4. ^ Schaefer, Jean Owens (1994). "Kollwitz in America: A Study of Reception, 1900-1960". Woman's Art Journal 15 No. 1: 29–34.
  5. ^ Wirth, Irmgard (1980), "Kollwitz, Käthe", Neue Deutsche Biographie (NDB) (in German), 12, Berlin: Duncker & Humblot, pp. 470–471; (full text online)
  6. ^ Rasche, Anna C. (1881). "Biographical Sketch of Dr. Julius Rupp". Reason and Religion by Julius Rupp. S. Tinsley & Company. p. xx. Retrieved 7 November 2014.
  7. ^ Bittner, p. 2.
  8. ^ Kurth, Willy: Käthe Kollwitz, Geleitwort zum Katalog der Ausstellung in der Deutschen Akademie der Künste, 1951.
  9. ^ Bittner, p. 3.
  10. ^ a b c Bittner, p. 4.
  11. ^ Fecht, Tom: Käthe Kollwitz: Works in Color, p. 6. Random House, Inc., 1988.
  12. ^ Bittner, pp. 1–2.
  13. ^ Drysdale, Graeme R. (May 2009). "Kaethe Kollwitz (1867–1945): the artist who may have suffered from Alice in Wonderland Syndrome". Journal of Medical Biography. 17 (2): 106–10. doi:10.1258/jmb.2008.008042. PMID 19401515. Archived from the original on 29 June 2009. Retrieved 3 May 2009.
  14. ^ Knafo, Danielle (1998). "The Dead Mother in Käthe Kollwitz" (PDF). Art Criticism. 13: 24–36 – via Danielleknafo.com.
  15. ^ Bittner, pp. 4–5.
  16. ^ a b c Bittner, p. 6.
  17. ^ Baskin, Leonard (1959). "Four Drawings, and an Essay on Kollwitz". The Massachusetts Review. 1 (1): 96–104. JSTOR 25086460.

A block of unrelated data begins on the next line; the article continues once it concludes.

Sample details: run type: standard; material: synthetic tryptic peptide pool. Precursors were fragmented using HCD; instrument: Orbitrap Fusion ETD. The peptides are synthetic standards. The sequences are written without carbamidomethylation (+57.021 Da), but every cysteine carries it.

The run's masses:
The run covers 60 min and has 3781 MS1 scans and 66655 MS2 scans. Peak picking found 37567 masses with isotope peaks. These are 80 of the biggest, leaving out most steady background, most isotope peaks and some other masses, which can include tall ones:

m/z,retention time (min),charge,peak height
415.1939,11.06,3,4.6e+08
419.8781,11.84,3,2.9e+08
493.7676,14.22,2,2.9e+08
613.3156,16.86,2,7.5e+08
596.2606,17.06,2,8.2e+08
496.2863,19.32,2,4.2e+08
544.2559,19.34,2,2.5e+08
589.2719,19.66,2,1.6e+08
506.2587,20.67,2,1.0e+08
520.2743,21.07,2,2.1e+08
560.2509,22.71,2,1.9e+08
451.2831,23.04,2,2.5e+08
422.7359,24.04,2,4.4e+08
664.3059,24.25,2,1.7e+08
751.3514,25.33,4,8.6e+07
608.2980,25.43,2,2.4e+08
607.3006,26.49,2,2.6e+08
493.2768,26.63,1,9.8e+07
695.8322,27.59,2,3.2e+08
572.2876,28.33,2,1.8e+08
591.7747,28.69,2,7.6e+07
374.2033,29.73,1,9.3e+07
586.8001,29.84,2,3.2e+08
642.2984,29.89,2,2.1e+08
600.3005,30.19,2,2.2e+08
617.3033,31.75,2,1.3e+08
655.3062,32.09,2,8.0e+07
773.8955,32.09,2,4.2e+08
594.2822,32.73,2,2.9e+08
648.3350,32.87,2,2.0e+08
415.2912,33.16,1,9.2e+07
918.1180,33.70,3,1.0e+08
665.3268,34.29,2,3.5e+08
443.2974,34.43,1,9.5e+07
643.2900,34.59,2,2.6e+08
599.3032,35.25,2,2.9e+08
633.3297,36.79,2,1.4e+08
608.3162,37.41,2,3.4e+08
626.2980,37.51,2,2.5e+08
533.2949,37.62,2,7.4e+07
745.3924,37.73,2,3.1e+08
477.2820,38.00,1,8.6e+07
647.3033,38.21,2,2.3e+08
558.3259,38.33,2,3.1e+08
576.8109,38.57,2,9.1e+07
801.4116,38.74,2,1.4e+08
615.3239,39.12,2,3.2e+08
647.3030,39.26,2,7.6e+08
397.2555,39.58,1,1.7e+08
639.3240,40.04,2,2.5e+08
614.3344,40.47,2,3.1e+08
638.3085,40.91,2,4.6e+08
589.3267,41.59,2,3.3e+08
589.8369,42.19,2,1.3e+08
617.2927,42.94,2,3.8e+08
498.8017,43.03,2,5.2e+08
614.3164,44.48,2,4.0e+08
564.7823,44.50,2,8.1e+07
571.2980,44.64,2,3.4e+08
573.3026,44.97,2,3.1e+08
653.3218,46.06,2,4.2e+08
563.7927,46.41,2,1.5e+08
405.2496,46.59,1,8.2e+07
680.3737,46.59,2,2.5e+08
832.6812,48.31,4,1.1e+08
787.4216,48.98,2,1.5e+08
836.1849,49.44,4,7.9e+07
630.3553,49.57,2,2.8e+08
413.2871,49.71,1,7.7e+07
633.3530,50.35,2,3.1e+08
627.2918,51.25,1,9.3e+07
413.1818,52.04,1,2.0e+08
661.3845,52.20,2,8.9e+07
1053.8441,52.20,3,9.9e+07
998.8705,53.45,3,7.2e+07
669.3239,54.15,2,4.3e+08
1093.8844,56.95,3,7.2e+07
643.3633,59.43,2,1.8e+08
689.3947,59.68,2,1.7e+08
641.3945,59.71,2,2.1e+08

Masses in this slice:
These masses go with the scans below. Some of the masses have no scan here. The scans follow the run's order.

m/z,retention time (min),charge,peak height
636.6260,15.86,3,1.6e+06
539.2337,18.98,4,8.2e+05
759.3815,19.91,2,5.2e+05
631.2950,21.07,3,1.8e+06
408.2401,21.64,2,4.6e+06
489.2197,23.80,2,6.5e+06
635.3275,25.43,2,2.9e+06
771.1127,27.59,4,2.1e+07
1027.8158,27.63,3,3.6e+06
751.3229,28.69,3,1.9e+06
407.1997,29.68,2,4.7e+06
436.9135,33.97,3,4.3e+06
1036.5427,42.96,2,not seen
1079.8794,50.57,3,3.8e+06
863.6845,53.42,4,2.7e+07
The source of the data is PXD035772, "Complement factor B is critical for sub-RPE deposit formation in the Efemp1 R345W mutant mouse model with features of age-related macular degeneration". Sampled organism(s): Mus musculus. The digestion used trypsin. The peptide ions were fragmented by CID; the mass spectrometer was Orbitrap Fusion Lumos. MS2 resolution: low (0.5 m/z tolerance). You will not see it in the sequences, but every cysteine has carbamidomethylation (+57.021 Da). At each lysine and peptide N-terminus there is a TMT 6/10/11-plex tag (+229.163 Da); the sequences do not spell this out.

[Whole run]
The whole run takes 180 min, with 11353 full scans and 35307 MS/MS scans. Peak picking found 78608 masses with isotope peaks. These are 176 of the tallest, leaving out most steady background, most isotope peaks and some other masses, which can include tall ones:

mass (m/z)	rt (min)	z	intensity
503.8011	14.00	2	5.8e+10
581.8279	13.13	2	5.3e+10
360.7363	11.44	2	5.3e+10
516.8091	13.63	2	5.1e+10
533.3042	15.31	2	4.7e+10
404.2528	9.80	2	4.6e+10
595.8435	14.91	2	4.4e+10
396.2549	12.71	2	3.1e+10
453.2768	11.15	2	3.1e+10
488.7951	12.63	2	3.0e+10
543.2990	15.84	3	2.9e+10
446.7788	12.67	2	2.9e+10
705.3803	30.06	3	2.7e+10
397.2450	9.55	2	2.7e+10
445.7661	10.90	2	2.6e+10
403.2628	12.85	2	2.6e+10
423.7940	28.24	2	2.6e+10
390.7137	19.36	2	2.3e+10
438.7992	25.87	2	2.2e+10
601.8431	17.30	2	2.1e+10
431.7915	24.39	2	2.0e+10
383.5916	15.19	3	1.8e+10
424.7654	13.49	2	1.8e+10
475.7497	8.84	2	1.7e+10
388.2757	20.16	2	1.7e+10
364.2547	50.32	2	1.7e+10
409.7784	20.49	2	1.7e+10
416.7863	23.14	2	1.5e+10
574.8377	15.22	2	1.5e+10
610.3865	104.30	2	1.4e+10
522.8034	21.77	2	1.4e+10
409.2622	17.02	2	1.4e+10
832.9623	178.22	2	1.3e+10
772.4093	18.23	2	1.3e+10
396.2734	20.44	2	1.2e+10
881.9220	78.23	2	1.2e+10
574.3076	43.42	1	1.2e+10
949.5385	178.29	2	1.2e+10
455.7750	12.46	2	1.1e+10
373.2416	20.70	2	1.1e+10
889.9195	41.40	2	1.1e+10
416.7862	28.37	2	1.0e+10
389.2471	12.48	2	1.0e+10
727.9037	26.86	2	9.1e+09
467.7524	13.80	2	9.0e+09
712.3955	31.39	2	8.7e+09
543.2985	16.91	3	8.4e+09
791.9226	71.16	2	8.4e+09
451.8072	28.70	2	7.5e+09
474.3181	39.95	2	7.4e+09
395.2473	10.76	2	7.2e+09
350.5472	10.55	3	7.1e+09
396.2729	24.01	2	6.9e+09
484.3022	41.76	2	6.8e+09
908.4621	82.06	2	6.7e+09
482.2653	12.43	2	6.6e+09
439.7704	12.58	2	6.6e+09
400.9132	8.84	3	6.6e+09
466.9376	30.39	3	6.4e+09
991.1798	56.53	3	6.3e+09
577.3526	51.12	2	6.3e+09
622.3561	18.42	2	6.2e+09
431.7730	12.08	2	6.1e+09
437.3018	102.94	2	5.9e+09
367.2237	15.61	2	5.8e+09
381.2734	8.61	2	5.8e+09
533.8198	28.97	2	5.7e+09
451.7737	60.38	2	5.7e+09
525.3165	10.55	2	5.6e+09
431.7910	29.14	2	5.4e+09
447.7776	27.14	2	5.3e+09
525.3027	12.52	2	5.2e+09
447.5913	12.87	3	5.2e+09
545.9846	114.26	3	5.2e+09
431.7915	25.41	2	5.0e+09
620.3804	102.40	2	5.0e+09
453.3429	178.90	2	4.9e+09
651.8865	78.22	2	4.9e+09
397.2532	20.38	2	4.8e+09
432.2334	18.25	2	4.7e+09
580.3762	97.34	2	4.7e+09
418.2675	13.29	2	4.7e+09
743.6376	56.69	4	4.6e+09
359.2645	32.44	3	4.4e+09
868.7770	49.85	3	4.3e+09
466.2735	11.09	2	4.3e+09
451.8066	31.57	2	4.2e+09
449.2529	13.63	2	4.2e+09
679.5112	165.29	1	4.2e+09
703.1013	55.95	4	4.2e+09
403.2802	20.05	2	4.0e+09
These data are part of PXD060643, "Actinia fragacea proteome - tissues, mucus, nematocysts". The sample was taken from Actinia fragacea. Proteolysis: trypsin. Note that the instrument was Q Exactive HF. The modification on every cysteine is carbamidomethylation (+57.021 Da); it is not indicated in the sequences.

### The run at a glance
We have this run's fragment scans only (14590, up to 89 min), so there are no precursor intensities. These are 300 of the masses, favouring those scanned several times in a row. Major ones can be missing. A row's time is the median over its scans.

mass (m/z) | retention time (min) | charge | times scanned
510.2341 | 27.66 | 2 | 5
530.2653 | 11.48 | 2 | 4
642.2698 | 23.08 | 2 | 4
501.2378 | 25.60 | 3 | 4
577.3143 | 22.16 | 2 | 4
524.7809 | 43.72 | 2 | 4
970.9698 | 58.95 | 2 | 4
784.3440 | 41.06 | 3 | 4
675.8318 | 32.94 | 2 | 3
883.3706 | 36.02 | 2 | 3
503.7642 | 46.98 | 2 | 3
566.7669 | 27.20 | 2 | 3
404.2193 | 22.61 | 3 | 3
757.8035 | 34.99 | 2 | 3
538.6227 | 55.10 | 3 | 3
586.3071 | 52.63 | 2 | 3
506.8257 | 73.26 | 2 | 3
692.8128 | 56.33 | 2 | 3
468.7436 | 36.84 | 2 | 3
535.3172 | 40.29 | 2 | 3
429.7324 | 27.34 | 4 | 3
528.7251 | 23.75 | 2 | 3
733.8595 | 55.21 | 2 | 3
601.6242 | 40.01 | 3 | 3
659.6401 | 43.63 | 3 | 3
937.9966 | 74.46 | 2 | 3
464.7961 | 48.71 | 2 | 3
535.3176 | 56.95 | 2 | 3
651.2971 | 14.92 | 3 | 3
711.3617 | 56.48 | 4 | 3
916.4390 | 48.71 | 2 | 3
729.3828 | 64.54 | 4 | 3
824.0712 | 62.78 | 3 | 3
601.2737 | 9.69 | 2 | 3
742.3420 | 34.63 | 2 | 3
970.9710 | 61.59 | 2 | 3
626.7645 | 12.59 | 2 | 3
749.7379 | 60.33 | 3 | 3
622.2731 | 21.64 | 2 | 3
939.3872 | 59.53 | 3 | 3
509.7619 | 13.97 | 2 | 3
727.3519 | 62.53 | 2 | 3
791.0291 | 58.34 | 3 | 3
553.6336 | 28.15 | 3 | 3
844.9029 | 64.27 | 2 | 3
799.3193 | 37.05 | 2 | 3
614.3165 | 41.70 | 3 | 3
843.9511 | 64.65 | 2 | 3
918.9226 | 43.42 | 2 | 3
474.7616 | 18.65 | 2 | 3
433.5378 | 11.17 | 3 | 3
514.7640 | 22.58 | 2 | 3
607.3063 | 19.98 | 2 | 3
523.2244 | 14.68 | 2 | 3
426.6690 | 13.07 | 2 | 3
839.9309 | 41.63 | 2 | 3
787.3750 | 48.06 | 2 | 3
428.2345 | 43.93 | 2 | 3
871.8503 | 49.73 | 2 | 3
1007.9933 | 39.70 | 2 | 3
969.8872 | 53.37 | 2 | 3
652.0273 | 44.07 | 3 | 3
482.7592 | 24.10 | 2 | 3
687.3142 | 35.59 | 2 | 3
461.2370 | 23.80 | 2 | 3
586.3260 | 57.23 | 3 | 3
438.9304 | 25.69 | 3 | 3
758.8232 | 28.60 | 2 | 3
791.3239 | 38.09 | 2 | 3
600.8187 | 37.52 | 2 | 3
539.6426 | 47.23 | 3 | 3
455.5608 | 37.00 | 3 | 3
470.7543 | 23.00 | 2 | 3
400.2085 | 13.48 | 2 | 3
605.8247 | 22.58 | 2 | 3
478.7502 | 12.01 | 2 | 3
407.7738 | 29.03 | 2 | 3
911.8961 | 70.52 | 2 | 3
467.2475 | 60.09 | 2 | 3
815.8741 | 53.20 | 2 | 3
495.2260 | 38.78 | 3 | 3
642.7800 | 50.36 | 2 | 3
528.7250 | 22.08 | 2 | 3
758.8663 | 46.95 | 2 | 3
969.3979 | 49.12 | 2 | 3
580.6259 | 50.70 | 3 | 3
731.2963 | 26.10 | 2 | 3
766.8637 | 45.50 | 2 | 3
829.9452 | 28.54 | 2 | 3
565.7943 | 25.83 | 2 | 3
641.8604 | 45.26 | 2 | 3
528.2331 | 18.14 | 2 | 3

18. ^ Bittner, pp. 6–7. During this time she also visited Rodin twice.
  19. ^ "But there, for the first time, I began to understand Florentine art." Kollwitz, Kaethe: The Diaries and Letters of Kaethe Kollwitz, p. 45. Henry Regnery Company, 1955.
  20. ^ "Nevertheless I am no longer satisfied. There are too many good things that seem fresher than mine... I should like to do the new etchings so that all the essentials are strongly stressed and the inessentials almost omitted." Kollwitz, p. 52.
  21. ^ Bittner, p. 9.
  22. ^ "I stood before the woman, looked at her—my own face—and wept and stroked her cheeks." Kollwitz, p. 122.
  23. ^ Moorjani, Angela (1986). "Kathe Kollwitz on Sacrifice, Mourning, and Reparation: An Essay in Psychoaesthetics". MLN. 101 (5): 1110–1134. doi:10.2307/2905713. JSTOR 2905713.
  24. ^ "The elements of her nature and her art can often be felt more immediately in the drawings than in the prints, even much that in the latter has scarcely found a fulfillment." Kurth, Willy: Kunstchronik, N.F., Vol. XXXVII, 1917.
  25. ^ Kollwitz, p. 89.
  26. ^ a b Bittner, p. 10.
  27. ^ "Käthe Kollwitz and the Women of War | Yale University Press". yalebooks.com. Retrieved 11 March 2017.